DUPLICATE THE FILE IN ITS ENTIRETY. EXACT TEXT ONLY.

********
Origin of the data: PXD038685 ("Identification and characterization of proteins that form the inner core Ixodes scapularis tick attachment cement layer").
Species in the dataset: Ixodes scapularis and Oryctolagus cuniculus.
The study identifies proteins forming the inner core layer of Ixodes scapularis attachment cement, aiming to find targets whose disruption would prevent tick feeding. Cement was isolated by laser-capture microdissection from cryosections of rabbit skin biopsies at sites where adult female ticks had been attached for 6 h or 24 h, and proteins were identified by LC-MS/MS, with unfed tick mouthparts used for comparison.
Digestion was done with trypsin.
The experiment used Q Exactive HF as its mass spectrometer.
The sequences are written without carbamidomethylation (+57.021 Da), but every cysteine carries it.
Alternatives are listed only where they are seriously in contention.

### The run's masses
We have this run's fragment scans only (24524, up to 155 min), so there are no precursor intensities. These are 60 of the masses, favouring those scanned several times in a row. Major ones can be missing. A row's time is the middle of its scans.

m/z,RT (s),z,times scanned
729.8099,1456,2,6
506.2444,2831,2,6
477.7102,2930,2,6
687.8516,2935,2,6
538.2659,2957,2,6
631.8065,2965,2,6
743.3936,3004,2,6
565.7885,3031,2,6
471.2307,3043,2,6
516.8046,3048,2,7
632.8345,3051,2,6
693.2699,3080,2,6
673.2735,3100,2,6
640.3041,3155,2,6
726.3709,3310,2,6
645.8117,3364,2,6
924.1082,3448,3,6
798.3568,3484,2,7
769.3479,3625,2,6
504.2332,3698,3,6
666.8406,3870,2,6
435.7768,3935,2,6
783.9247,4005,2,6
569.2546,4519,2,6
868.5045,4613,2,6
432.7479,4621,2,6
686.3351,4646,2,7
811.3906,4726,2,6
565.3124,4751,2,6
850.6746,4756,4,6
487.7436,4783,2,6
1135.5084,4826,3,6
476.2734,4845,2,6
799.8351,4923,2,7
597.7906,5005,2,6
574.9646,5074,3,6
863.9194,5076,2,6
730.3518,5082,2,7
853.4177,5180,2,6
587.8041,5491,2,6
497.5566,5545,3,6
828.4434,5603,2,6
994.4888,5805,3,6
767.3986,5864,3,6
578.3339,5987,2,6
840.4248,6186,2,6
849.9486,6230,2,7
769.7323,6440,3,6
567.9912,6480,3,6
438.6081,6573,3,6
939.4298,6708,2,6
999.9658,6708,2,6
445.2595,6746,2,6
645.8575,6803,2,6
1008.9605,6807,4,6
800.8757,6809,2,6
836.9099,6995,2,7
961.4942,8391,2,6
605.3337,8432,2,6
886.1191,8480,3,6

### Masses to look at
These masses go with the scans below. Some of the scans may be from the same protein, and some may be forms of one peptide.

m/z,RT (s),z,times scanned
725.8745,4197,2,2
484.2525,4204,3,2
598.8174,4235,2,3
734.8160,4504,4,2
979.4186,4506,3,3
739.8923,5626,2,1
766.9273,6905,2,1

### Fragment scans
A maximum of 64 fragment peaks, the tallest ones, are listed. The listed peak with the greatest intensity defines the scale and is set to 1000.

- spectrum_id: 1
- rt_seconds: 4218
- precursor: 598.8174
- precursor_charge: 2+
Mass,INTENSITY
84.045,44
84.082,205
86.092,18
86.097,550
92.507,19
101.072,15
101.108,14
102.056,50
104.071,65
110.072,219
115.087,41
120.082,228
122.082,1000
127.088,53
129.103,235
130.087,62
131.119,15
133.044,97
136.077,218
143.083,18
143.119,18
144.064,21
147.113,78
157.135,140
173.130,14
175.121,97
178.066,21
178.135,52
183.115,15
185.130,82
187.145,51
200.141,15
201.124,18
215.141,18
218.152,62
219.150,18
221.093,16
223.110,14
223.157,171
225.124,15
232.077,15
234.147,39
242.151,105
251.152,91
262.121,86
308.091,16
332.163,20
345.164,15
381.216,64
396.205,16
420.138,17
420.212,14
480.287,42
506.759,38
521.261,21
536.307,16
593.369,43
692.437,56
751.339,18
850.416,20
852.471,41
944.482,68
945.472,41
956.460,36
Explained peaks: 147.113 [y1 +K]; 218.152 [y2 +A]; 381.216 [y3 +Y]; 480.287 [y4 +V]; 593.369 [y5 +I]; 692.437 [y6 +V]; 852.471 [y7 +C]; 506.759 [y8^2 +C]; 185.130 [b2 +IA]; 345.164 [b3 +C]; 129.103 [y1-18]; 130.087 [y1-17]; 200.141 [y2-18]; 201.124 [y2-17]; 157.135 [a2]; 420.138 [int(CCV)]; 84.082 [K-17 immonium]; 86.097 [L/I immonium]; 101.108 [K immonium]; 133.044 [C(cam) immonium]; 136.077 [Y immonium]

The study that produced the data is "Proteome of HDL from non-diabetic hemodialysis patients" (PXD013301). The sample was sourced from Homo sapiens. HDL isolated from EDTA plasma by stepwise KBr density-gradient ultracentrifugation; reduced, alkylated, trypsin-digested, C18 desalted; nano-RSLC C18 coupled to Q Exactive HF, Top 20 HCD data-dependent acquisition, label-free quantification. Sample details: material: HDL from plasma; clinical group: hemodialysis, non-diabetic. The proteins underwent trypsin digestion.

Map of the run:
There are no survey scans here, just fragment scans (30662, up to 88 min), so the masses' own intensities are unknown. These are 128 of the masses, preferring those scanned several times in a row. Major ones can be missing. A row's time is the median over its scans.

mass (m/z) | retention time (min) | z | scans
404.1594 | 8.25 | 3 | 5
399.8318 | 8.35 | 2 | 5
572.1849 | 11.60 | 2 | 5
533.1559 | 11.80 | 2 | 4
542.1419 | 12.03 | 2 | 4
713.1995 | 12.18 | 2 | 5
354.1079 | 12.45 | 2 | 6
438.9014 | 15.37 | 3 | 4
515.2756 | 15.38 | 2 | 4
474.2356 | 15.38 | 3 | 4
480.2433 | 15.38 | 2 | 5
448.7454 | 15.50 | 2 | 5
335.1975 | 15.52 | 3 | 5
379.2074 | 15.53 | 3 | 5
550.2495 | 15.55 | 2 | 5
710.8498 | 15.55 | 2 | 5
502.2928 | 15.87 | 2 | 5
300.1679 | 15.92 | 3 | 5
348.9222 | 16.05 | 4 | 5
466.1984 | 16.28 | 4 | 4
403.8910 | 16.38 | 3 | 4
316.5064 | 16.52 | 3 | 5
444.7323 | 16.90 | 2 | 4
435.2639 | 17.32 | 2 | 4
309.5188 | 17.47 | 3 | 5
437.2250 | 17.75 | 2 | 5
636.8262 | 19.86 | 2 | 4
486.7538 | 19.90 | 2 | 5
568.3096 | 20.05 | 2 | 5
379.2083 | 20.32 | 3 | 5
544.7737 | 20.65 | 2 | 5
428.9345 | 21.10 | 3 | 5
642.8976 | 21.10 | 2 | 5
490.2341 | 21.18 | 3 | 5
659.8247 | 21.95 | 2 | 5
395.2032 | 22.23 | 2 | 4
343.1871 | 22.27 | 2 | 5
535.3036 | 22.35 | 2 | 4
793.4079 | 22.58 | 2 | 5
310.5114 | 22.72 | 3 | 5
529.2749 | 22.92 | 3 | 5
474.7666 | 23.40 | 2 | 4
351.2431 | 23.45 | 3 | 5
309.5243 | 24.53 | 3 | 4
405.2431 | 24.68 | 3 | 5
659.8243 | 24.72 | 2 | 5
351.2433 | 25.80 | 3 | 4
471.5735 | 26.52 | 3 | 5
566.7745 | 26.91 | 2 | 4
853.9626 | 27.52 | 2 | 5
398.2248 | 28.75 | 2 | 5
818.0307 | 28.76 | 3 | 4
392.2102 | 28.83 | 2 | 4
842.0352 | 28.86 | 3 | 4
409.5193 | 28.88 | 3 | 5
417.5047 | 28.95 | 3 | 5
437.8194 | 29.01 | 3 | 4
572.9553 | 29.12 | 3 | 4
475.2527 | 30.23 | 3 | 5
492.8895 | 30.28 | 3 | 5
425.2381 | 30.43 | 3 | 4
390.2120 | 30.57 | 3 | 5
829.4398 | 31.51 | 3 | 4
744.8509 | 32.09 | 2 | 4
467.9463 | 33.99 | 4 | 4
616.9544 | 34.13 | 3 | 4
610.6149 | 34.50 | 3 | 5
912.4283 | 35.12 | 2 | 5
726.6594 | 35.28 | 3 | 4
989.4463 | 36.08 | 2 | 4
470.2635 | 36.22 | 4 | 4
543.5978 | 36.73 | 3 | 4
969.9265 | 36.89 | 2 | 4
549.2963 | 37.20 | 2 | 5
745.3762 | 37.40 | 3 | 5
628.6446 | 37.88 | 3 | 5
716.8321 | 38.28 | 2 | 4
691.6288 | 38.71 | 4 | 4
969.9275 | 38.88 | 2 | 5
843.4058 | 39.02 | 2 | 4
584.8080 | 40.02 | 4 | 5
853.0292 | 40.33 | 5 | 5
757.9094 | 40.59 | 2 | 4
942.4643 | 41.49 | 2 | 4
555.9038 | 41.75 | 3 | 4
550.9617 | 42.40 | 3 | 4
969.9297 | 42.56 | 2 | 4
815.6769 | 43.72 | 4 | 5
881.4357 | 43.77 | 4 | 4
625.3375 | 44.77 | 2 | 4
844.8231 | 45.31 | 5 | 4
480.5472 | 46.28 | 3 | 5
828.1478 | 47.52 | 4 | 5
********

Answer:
Origin of the data: PXD038685 ("Identification and characterization of proteins that form the inner core Ixodes scapularis tick attachment cement layer").
Species in the dataset: Ixodes scapularis and Oryctolagus cuniculus.
The study identifies proteins forming the inner core layer of Ixodes scapularis attachment cement, aiming to find targets whose disruption would prevent tick feeding. Cement was isolated by laser-capture microdissection from cryosections of rabbit skin biopsies at sites where adult female ticks had been attached for 6 h or 24 h, and proteins were identified by LC-MS/MS, with unfed tick mouthparts used for comparison.
Digestion was done with trypsin.
The experiment used Q Exactive HF as its mass spectrometer.
The sequences are written without carbamidomethylation (+57.021 Da), but every cysteine carries it.
Alternatives are listed only where they are seriously in contention.

### The run's masses
We have this run's fragment scans only (24524, up to 155 min), so there are no precursor intensities. These are 60 of the masses, favouring those scanned several times in a row. Major ones can be missing. A row's time is the middle of its scans.

m/z,RT (s),z,times scanned
729.8099,1456,2,6
506.2444,2831,2,6
477.7102,2930,2,6
687.8516,2935,2,6
538.2659,2957,2,6
631.8065,2965,2,6
743.3936,3004,2,6
565.7885,3031,2,6
471.2307,3043,2,6
516.8046,3048,2,7
632.8345,3051,2,6
693.2699,3080,2,6
673.2735,3100,2,6
640.3041,3155,2,6
726.3709,3310,2,6
645.8117,3364,2,6
924.1082,3448,3,6
798.3568,3484,2,7
769.3479,3625,2,6
504.2332,3698,3,6
666.8406,3870,2,6
435.7768,3935,2,6
783.9247,4005,2,6
569.2546,4519,2,6
868.5045,4613,2,6
432.7479,4621,2,6
686.3351,4646,2,7
811.3906,4726,2,6
565.3124,4751,2,6
850.6746,4756,4,6
487.7436,4783,2,6
1135.5084,4826,3,6
476.2734,4845,2,6
799.8351,4923,2,7
597.7906,5005,2,6
574.9646,5074,3,6
863.9194,5076,2,6
730.3518,5082,2,7
853.4177,5180,2,6
587.8041,5491,2,6
497.5566,5545,3,6
828.4434,5603,2,6
994.4888,5805,3,6
767.3986,5864,3,6
578.3339,5987,2,6
840.4248,6186,2,6
849.9486,6230,2,7
769.7323,6440,3,6
567.9912,6480,3,6
438.6081,6573,3,6
939.4298,6708,2,6
999.9658,6708,2,6
445.2595,6746,2,6
645.8575,6803,2,6
1008.9605,6807,4,6
800.8757,6809,2,6
836.9099,6995,2,7
961.4942,8391,2,6
605.3337,8432,2,6
886.1191,8480,3,6

### Masses to look at
These masses go with the scans below. Some of the scans may be from the same protein, and some may be forms of one peptide.

m/z,RT (s),z,times scanned
725.8745,4197,2,2
484.2525,4204,3,2
598.8174,4235,2,3
734.8160,4504,4,2
979.4186,4506,3,3
739.8923,5626,2,1
766.9273,6905,2,1

### Fragment scans
A maximum of 64 fragment peaks, the tallest ones, are listed. The listed peak with the greatest intensity defines the scale and is set to 1000.

- spectrum_id: 1
- rt_seconds: 4218
- precursor: 598.8174
- precursor_charge: 2+
Mass,INTENSITY
84.045,44
84.082,205
86.092,18
86.097,550
92.507,19
101.072,15
101.108,14
102.056,50
104.071,65
110.072,219
115.087,41
120.082,228
122.082,1000
127.088,53
129.103,235
130.087,62
131.119,15
133.044,97
136.077,218
143.083,18
143.119,18
144.064,21
147.113,78
157.135,140
173.130,14
175.121,97
178.066,21
178.135,52
183.115,15
185.130,82
187.145,51
200.141,15
201.124,18
215.141,18
218.152,62
219.150,18
221.093,16
223.110,14
223.157,171
225.124,15
232.077,15
234.147,39
242.151,105
251.152,91
262.121,86
308.091,16
332.163,20
345.164,15
381.216,64
396.205,16
420.138,17
420.212,14
480.287,42
506.759,38
521.261,21
536.307,16
593.369,43
692.437,56
751.339,18
850.416,20
852.471,41
944.482,68
945.472,41
956.460,36
Explained peaks: 147.113 [y1 +K]; 218.152 [y2 +A]; 381.216 [y3 +Y]; 480.287 [y4 +V]; 593.369 [y5 +I]; 692.437 [y6 +V]; 852.471 [y7 +C]; 506.759 [y8^2 +C]; 185.130 [b2 +IA]; 345.164 [b3 +C]; 129.103 [y1-18]; 130.087 [y1-17]; 200.141 [y2-18]; 201.124 [y2-17]; 157.135 [a2]; 420.138 [int(CCV)]; 84.082 [K-17 immonium]; 86.097 [L/I immonium]; 101.108 [K immonium]; 133.044 [C(cam) immonium]; 136.077 [Y immonium]

The study that produced the data is "Proteome of HDL from non-diabetic hemodialysis patients" (PXD013301). The sample was sourced from Homo sapiens. HDL isolated from EDTA plasma by stepwise KBr density-gradient ultracentrifugation; reduced, alkylated, trypsin-digested, C18 desalted; nano-RSLC C18 coupled to Q Exactive HF, Top 20 HCD data-dependent acquisition, label-free quantification. Sample details: material: HDL from plasma; clinical group: hemodialysis, non-diabetic. The proteins underwent trypsin digestion.

Map of the run:
There are no survey scans here, just fragment scans (30662, up to 88 min), so the masses' own intensities are unknown. These are 128 of the masses, preferring those scanned several times in a row. Major ones can be missing. A row's time is the median over its scans.

mass (m/z) | retention time (min) | z | scans
404.1594 | 8.25 | 3 | 5
399.8318 | 8.35 | 2 | 5
572.1849 | 11.60 | 2 | 5
533.1559 | 11.80 | 2 | 4
542.1419 | 12.03 | 2 | 4
713.1995 | 12.18 | 2 | 5
354.1079 | 12.45 | 2 | 6
438.9014 | 15.37 | 3 | 4
515.2756 | 15.38 | 2 | 4
474.2356 | 15.38 | 3 | 4
480.2433 | 15.38 | 2 | 5
448.7454 | 15.50 | 2 | 5
335.1975 | 15.52 | 3 | 5
379.2074 | 15.53 | 3 | 5
550.2495 | 15.55 | 2 | 5
710.8498 | 15.55 | 2 | 5
502.2928 | 15.87 | 2 | 5
300.1679 | 15.92 | 3 | 5
348.9222 | 16.05 | 4 | 5
466.1984 | 16.28 | 4 | 4
403.8910 | 16.38 | 3 | 4
316.5064 | 16.52 | 3 | 5
444.7323 | 16.90 | 2 | 4
435.2639 | 17.32 | 2 | 4
309.5188 | 17.47 | 3 | 5
437.2250 | 17.75 | 2 | 5
636.8262 | 19.86 | 2 | 4
486.7538 | 19.90 | 2 | 5
568.3096 | 20.05 | 2 | 5
379.2083 | 20.32 | 3 | 5
544.7737 | 20.65 | 2 | 5
428.9345 | 21.10 | 3 | 5
642.8976 | 21.10 | 2 | 5
490.2341 | 21.18 | 3 | 5
659.8247 | 21.95 | 2 | 5
395.2032 | 22.23 | 2 | 4
343.1871 | 22.27 | 2 | 5
535.3036 | 22.35 | 2 | 4
793.4079 | 22.58 | 2 | 5
310.5114 | 22.72 | 3 | 5
529.2749 | 22.92 | 3 | 5
474.7666 | 23.40 | 2 | 4
351.2431 | 23.45 | 3 | 5
309.5243 | 24.53 | 3 | 4
405.2431 | 24.68 | 3 | 5
659.8243 | 24.72 | 2 | 5
351.2433 | 25.80 | 3 | 4
471.5735 | 26.52 | 3 | 5
566.7745 | 26.91 | 2 | 4
853.9626 | 27.52 | 2 | 5
398.2248 | 28.75 | 2 | 5
818.0307 | 28.76 | 3 | 4
392.2102 | 28.83 | 2 | 4
842.0352 | 28.86 | 3 | 4
409.5193 | 28.88 | 3 | 5
417.5047 | 28.95 | 3 | 5
437.8194 | 29.01 | 3 | 4
572.9553 | 29.12 | 3 | 4
475.2527 | 30.23 | 3 | 5
492.8895 | 30.28 | 3 | 5
425.2381 | 30.43 | 3 | 4
390.2120 | 30.57 | 3 | 5
829.4398 | 31.51 | 3 | 4
744.8509 | 32.09 | 2 | 4
467.9463 | 33.99 | 4 | 4
616.9544 | 34.13 | 3 | 4
610.6149 | 34.50 | 3 | 5
912.4283 | 35.12 | 2 | 5
726.6594 | 35.28 | 3 | 4
989.4463 | 36.08 | 2 | 4
470.2635 | 36.22 | 4 | 4
543.5978 | 36.73 | 3 | 4
969.9265 | 36.89 | 2 | 4
549.2963 | 37.20 | 2 | 5
745.3762 | 37.40 | 3 | 5
628.6446 | 37.88 | 3 | 5
716.8321 | 38.28 | 2 | 4
691.6288 | 38.71 | 4 | 4
969.9275 | 38.88 | 2 | 5
843.4058 | 39.02 | 2 | 4
584.8080 | 40.02 | 4 | 5
853.0292 | 40.33 | 5 | 5
757.9094 | 40.59 | 2 | 4
942.4643 | 41.49 | 2 | 4
555.9038 | 41.75 | 3 | 4
550.9617 | 42.40 | 3 | 4
969.9297 | 42.56 | 2 | 4
815.6769 | 43.72 | 4 | 5
881.4357 | 43.77 | 4 | 4
625.3375 | 44.77 | 2 | 4
844.8231 | 45.31 | 5 | 4
480.5472 | 46.28 | 3 | 5
828.1478 | 47.52 | 4 | 5